Miami-Dade County

Miami will vote on whether to give its mayor more power. But the votes may not count.

Miami Mayor Francis Suarez, at his first State of the City address at City Hall in 2018.
Miami Mayor Francis Suarez, at his first State of the City address at City Hall in 2018. cmguerrero@miamiherald.com

Miami voters will cast ballots in the November election on whether they want to make Mayor Francis Suarez the most powerful person in the city government — but their votes might not count.

Suarez wants to become the city’s chief executive who would control the city’s $1 billion budget, hire and fire the city attorney, make crucial recommendations on city contracts and oversee a bureaucracy of public workers, from parks employees to police officers to planning and zoning officials. To make this change, voters would have to amend Miami’s city charter — the city’s constitution — through a referendum.

Commissioner Joe Carollo, one of two commissioners who voted against holding a referendum that would allow voters to create a “strong mayor” form of government, filed a lawsuit this week to block the vote on the grounds that the ballot question is misleading and the process of gathering signatures for the petition to put it on the ballot was illegal.

At an emergency hearing Thursday morning in Miami-Dade civil court, Judge Miguel de la O and attorneys from both sides agreed to expedite preparation for a trial that is expected to be held the first week of October. A status hearing is scheduled for next week for procedural purposes.

Because the trial will be held just one month before election day and after many of the ballots are printed, the strong mayor question will be printed on the ballot. Should the question be invalidated in court, voters will be notified that the referendum is canceled and the votes for that question will not be counted.

A lawsuit seemed almost inevitable when commissioners voted to place the question on the ballot in August, a tumultuous process on its own that stretched across two tense commission meetings during which Carollo and Commissioner Manolo Reyes strongly objected to the proposal.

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Miami City Commissioner Joe Carollo, during a city commission meeting on Thursday, May 10, 2018. Roberto Koltun Miami Herald file photo

Carollo reiterated much of those objections in his lawsuit, contending that the question that will be printed on the ballot is “ambiguous and intentionally misleading” because it does not give a dollar amount for how much Suarez would be compensated if he were a strong mayor. The compensation question is a major sticking point for both sides. Suarez and representatives from the political committee he organized, Miamians for an Independent and Accountable Mayor’s Initiative, maintain that Suarez will not receive a raise if the referendum were to pass.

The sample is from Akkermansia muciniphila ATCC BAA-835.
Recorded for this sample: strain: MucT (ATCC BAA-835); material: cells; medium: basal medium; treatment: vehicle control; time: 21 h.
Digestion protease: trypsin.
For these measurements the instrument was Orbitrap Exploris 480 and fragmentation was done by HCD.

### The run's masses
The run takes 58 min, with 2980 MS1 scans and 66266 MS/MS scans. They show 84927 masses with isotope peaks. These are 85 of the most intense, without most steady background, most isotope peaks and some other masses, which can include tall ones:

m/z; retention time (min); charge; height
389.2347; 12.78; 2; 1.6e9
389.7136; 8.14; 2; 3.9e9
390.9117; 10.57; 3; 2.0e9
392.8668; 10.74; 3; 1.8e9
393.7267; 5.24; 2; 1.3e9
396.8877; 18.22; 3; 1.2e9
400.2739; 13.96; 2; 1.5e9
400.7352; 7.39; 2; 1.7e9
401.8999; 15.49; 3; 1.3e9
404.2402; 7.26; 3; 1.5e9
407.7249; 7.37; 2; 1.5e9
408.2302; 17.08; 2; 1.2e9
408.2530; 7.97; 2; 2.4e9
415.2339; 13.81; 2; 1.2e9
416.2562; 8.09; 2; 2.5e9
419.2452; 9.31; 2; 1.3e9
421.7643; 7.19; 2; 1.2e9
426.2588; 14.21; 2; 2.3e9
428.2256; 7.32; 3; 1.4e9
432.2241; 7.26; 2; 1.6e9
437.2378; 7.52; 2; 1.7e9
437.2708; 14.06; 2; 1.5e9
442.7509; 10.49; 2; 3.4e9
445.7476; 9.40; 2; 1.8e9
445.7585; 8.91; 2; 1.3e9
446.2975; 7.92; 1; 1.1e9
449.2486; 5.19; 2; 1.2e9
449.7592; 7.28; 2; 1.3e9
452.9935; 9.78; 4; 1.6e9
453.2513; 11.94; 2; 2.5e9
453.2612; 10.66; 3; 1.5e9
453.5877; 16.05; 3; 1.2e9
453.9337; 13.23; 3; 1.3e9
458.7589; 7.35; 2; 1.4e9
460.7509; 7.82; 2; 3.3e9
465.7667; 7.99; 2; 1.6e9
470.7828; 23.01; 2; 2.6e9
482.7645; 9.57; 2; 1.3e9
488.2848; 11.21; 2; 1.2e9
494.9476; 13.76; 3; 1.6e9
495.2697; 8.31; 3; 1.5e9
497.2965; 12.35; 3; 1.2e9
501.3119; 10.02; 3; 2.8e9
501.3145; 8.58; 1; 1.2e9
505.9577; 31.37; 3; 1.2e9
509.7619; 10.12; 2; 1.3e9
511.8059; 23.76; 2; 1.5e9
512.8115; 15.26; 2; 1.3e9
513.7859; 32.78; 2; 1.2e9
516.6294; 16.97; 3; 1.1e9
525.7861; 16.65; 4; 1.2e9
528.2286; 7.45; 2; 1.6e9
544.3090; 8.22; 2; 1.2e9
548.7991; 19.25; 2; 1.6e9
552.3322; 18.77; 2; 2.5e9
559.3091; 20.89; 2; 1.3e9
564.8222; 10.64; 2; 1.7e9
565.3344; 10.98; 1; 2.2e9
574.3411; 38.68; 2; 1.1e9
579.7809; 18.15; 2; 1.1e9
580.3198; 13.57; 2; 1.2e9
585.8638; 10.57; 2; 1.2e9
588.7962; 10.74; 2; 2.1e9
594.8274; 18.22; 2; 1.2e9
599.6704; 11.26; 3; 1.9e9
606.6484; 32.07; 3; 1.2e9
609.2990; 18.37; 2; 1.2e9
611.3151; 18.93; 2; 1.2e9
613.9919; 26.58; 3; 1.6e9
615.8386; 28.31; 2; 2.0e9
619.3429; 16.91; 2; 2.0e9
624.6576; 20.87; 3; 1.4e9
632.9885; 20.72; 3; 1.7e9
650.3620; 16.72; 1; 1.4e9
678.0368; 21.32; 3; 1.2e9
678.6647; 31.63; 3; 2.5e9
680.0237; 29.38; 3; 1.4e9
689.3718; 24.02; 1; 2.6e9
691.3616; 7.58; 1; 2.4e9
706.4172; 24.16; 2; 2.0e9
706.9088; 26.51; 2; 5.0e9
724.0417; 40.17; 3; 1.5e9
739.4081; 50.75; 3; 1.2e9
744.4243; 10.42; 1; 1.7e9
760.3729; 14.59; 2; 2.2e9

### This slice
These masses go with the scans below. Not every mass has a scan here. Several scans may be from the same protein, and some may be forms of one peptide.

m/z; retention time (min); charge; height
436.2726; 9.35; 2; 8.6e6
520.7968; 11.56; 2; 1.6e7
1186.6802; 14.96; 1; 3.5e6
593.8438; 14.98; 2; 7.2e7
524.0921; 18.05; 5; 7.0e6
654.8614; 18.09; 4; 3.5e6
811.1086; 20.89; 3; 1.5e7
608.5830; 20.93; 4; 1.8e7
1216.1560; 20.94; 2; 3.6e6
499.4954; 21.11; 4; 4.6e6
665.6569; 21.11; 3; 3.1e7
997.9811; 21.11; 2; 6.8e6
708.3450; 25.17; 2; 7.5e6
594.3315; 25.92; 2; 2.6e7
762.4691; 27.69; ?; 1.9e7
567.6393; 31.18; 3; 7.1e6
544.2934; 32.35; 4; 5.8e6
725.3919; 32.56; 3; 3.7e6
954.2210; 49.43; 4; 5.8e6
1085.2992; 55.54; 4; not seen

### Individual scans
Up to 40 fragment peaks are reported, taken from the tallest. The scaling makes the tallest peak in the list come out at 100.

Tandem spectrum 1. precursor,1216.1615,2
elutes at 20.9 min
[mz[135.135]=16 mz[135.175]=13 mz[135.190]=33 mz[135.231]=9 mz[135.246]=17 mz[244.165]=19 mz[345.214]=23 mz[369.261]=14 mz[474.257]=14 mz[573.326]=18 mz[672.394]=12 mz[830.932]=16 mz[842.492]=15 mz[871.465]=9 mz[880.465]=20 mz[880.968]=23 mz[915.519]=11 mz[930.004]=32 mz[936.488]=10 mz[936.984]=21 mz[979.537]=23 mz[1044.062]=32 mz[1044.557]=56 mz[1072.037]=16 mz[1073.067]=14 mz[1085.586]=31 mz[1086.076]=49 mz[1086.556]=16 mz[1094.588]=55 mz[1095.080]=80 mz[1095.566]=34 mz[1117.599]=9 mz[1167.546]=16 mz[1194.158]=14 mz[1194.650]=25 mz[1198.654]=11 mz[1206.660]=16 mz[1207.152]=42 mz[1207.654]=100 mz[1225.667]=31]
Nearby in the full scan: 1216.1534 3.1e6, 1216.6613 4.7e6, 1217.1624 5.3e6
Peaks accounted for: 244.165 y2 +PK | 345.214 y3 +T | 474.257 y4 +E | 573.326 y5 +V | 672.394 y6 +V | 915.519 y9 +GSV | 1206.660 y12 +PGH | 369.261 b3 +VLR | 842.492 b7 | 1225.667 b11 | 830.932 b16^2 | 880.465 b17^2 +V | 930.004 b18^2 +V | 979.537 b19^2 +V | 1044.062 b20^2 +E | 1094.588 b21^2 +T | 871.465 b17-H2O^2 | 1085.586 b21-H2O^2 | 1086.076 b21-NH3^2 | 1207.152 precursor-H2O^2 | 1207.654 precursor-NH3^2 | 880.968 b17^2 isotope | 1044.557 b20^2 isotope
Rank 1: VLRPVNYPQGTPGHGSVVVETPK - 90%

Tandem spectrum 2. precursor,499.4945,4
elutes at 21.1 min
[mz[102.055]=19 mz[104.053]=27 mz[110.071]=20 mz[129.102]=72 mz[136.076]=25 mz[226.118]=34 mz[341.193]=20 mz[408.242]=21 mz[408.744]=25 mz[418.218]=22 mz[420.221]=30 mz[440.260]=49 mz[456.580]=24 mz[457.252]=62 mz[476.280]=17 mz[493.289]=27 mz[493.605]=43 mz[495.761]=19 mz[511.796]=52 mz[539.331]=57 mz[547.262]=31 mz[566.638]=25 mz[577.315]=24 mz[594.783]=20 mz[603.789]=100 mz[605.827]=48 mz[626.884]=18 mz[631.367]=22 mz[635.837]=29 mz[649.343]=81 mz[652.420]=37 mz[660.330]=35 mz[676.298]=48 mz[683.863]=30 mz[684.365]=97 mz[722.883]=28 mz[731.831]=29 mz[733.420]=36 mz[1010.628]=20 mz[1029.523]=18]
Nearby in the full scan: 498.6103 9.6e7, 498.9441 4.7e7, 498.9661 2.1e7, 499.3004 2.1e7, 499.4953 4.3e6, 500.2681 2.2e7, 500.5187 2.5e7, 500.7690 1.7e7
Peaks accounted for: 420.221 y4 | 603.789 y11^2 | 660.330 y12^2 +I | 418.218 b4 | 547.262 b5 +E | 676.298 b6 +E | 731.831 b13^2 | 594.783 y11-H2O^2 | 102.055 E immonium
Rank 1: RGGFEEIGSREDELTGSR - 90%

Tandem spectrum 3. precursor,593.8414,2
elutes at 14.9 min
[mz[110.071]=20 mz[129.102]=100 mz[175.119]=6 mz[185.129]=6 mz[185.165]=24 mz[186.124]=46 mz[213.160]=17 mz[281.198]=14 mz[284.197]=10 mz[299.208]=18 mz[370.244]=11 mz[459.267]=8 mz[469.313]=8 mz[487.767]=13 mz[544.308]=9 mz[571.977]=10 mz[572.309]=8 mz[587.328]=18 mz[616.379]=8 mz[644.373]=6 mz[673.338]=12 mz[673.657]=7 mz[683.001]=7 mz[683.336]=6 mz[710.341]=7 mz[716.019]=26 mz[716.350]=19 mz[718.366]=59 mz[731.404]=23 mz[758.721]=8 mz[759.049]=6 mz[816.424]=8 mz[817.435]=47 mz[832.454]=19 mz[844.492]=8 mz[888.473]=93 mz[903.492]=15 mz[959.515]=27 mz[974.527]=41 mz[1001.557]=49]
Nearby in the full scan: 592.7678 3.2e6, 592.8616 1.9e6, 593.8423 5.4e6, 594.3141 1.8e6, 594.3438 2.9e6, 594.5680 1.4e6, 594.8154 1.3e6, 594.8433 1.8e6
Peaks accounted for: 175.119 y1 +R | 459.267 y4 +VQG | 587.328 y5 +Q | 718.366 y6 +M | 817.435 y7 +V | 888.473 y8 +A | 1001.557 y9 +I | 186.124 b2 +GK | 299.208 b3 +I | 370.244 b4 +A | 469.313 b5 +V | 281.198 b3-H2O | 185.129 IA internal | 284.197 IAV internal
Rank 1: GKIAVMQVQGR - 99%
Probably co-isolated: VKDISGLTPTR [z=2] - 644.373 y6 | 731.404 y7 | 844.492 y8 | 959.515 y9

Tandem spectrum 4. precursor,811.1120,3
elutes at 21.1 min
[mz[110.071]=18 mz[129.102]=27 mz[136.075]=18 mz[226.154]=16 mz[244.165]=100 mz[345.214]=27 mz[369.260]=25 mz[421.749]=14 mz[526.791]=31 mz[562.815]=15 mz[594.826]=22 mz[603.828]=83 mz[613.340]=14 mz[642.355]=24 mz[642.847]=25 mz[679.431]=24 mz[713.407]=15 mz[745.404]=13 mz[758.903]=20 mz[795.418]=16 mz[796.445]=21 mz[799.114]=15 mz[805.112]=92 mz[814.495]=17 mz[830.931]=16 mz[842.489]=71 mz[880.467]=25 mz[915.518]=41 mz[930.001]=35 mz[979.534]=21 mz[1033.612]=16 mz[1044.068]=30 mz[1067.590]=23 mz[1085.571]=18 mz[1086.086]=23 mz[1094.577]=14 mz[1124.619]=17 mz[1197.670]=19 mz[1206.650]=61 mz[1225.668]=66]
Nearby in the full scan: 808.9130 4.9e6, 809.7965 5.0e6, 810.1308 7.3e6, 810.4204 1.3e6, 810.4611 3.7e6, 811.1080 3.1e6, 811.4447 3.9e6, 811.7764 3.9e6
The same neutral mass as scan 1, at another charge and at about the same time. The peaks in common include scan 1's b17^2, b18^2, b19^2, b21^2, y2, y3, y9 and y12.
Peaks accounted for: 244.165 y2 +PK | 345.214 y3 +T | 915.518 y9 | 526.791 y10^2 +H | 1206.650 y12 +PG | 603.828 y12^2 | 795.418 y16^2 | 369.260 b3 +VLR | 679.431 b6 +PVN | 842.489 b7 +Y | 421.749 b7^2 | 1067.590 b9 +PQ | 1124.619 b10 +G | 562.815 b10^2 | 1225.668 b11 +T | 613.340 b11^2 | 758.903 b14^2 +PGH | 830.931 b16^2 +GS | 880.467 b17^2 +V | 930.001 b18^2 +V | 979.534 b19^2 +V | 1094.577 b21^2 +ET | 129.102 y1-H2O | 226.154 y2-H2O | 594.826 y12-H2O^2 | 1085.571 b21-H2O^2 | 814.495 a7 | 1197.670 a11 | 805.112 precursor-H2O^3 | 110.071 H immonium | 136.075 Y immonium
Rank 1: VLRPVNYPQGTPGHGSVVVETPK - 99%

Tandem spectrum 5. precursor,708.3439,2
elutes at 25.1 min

Suarez is paid a base salary of $97,000, which is part of an overall compensation package of $130,600 that is set by the commission. Under the strong-mayor system he’s proposing, Suarez would receive no less than 75 percent of the compensation paid to Miami-Dade County’s mayor.

The complication is Miami-Dade Carlos Gimenez does not take home the full compensation that is budgeted for him. Each year, Gimenez requests a waiver and receives about half of the $326,000 he is entitled to. The other half remains with the county.

Lawyers for the pro-strong-mayor group have insisted that the intent was to set a salary floor using Gimenez’s take-home figure as the basis for the formula, which would mean Miami’s strong mayor would not earn more — immediately. Should Gimenez or his successor choose to receive the full amount budgeted for the office, the Miami mayor’s minimum salary would increase beyond $200,000.

Now, the semantics will be dissected before a circuit judge.

“The language is misleading. It’s a lie,” said Jesus Suarez, Carollo’s attorney. “They gathered the petitions by lying to voters, and by cheating the process.”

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Another issue raised in the lawsuit: The validity of the process the pro-strong mayor group used to gather signatures to put the question on the ballot. As commissioners considered the referendum in August, Carollo pointed out that about 40 percent of the people who were gathering signatures were not registered Miami-Dade voters, a violation of county law.

Benedict Kuehne, an attorney for the Miamians group, has said the group was only using county law as a guide because the city doesn’t have its own law. He dismissed the issue when speaking to reporters after Thursday’s hearing.

“Every signature on 20,000 petitions are legitimate signatures of legitimate voters of the city of Miami,” Kuehne said. “The rest is window dressing. The rest is an effort to try to create a procedural issue.”

In a statement responding to the lawsuit, Suarez said he thinks Carollo is trying to usurp power from the voters by blocking the vote.

“Sadly, this lawsuit is another demonstration of Commissioner Carollo’s insatiable desire to control the city of Miami government by once again attempting to thwart the will of the people to decide democratically how they want to be governed and be able to hold elected officials, like himself, accountable for their actions,” Suarez said.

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